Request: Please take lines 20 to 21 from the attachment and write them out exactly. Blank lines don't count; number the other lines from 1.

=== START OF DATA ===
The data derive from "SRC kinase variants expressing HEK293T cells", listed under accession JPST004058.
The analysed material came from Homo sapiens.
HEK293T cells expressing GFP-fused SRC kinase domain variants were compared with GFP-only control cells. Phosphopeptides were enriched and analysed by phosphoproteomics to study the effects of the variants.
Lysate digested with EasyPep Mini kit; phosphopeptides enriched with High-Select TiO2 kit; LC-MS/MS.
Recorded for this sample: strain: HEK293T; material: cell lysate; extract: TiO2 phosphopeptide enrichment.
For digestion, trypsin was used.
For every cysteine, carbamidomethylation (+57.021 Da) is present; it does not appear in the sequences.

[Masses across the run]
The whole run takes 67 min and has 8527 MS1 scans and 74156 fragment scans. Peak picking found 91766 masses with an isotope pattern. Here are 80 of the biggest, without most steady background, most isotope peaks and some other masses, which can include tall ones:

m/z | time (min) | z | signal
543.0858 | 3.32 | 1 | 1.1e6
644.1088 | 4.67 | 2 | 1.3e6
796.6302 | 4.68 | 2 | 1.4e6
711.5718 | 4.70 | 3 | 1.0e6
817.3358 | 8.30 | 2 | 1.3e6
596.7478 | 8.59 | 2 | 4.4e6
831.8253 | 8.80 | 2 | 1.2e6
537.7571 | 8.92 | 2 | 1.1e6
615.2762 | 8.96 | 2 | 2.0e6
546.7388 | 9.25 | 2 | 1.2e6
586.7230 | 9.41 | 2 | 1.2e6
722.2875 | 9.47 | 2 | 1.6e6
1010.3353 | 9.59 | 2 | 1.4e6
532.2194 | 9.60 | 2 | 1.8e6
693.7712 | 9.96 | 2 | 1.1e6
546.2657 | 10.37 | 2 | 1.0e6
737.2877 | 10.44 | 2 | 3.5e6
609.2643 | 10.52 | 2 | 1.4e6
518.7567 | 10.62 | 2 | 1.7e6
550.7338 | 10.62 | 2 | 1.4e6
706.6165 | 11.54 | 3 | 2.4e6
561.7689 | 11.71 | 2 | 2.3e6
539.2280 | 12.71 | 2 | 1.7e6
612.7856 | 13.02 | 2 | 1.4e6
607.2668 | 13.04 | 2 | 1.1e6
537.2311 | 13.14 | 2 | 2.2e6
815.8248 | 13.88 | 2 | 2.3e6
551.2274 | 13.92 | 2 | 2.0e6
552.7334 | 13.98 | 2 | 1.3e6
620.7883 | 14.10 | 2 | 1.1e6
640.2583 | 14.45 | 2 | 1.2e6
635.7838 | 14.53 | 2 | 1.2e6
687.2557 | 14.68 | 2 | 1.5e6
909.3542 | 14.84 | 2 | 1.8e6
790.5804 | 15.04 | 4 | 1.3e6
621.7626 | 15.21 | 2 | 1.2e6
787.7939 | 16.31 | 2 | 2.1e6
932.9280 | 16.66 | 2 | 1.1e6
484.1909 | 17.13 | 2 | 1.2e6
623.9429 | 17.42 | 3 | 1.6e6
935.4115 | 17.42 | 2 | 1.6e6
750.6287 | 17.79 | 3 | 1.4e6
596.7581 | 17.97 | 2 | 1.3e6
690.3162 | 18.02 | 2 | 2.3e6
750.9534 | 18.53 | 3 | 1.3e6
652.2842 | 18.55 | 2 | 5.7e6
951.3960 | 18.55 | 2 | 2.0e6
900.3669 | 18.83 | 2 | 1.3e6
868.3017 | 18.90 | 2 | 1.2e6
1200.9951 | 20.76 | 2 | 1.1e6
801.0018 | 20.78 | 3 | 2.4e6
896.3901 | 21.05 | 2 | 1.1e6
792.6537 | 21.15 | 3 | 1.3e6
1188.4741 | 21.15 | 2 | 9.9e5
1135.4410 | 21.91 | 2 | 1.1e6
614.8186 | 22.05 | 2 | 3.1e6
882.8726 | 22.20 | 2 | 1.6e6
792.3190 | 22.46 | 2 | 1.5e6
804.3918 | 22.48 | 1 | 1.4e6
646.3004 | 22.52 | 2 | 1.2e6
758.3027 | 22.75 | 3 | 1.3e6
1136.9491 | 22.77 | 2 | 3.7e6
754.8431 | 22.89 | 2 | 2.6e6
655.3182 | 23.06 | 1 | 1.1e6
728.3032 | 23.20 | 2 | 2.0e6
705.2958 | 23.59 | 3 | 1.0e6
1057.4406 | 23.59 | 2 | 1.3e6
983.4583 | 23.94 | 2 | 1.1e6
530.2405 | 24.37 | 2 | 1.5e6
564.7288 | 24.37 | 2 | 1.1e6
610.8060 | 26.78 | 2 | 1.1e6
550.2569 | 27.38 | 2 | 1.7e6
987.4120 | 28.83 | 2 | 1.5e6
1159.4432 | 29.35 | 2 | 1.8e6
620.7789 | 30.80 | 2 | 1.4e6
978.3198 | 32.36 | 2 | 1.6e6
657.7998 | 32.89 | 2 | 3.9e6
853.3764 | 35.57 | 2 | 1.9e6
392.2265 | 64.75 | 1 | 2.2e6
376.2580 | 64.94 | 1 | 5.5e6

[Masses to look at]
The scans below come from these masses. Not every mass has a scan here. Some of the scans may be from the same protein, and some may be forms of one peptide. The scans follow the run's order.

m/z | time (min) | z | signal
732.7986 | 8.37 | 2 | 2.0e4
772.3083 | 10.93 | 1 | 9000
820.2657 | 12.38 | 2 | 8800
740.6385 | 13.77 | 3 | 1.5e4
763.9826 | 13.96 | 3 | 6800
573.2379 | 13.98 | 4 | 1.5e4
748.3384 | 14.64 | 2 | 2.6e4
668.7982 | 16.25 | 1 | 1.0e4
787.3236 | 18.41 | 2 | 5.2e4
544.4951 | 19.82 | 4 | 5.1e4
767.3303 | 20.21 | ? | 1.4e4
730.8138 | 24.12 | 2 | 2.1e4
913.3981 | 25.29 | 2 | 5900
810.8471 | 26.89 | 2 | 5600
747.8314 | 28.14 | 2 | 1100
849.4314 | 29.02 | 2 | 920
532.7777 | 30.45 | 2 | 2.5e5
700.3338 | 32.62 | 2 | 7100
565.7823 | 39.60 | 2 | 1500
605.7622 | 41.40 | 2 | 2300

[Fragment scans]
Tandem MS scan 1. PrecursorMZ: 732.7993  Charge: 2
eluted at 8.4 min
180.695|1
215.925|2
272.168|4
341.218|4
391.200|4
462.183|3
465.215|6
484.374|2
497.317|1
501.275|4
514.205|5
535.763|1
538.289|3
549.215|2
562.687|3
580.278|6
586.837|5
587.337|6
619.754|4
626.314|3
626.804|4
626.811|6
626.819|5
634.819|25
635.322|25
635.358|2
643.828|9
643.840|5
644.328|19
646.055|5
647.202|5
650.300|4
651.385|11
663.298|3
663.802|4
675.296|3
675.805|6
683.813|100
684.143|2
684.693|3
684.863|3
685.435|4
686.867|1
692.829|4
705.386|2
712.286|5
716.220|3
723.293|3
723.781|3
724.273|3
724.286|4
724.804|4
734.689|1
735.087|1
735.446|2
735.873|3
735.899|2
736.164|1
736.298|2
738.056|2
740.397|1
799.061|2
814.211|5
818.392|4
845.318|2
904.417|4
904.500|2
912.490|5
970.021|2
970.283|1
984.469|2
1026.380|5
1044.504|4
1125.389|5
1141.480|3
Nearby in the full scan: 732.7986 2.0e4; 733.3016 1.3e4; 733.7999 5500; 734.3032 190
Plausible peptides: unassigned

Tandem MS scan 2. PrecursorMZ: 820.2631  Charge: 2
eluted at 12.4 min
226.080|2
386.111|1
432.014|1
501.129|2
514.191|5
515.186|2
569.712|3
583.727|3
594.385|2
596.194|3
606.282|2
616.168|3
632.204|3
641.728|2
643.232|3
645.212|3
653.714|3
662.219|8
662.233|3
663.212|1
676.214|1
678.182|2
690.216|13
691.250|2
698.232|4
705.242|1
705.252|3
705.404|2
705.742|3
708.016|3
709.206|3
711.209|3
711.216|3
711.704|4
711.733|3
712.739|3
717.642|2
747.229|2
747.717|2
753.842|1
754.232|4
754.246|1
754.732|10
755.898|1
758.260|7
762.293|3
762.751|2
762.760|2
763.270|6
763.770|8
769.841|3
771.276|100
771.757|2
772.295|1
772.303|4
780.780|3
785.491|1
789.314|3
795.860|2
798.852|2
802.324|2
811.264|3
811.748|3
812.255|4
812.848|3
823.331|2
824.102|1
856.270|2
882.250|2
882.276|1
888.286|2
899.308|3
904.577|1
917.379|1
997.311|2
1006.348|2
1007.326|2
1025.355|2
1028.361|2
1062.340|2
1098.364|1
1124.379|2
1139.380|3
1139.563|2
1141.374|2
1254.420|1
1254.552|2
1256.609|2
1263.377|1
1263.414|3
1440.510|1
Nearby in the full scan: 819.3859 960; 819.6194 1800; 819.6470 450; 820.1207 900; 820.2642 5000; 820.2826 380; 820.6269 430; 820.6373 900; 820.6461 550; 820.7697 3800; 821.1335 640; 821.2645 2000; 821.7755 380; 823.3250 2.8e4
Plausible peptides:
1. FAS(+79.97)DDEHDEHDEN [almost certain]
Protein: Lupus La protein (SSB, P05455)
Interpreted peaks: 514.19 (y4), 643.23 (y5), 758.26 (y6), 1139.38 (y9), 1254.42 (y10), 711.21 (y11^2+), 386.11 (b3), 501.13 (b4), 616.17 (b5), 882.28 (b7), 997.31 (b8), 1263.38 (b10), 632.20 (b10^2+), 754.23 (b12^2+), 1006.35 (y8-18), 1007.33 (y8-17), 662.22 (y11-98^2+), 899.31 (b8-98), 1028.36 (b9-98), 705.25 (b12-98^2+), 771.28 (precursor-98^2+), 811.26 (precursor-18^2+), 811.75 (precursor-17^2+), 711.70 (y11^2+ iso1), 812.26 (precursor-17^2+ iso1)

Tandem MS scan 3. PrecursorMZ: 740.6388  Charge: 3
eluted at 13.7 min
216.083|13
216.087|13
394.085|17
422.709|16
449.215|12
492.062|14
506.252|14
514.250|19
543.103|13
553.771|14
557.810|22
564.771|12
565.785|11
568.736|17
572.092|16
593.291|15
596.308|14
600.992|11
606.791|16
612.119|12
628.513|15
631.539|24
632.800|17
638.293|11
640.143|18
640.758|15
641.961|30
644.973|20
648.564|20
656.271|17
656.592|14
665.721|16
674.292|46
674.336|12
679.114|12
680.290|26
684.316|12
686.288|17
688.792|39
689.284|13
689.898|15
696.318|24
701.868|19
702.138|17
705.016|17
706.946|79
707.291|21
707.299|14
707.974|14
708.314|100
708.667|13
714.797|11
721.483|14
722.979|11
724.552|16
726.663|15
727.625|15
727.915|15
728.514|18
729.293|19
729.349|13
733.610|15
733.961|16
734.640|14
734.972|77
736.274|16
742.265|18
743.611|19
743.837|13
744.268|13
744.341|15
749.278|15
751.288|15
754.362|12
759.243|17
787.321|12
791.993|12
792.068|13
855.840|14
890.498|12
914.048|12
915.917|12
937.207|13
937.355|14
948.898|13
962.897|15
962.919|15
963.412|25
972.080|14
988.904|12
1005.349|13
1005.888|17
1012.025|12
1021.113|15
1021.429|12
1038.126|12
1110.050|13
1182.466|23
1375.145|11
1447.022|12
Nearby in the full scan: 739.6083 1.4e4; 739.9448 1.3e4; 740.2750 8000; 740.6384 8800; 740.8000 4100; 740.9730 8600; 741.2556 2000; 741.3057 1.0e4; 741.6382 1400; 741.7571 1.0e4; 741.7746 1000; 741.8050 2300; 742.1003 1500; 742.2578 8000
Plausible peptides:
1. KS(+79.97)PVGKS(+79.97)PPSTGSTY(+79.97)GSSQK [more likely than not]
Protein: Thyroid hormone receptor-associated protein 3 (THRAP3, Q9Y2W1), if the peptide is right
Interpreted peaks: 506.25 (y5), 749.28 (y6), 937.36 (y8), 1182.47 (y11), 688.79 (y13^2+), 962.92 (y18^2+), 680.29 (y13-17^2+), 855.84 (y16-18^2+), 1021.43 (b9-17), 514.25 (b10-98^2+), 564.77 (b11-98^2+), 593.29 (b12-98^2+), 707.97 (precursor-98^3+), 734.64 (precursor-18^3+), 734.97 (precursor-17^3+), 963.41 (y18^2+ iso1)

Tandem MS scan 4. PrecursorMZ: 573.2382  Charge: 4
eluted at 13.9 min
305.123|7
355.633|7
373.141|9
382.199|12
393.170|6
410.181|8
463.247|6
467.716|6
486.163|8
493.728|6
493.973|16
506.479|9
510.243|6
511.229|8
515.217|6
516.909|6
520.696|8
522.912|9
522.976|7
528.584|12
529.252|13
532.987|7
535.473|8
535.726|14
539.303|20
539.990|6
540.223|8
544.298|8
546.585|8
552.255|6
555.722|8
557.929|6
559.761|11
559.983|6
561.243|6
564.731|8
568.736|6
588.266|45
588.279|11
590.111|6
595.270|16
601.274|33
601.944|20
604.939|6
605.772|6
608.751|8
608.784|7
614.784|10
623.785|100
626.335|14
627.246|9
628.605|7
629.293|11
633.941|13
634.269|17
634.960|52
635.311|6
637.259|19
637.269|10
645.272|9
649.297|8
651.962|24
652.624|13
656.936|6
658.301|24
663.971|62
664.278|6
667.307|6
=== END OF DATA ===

546.7388 | 9.25 | 2 | 1.2e6
586.7230 | 9.41 | 2 | 1.2e6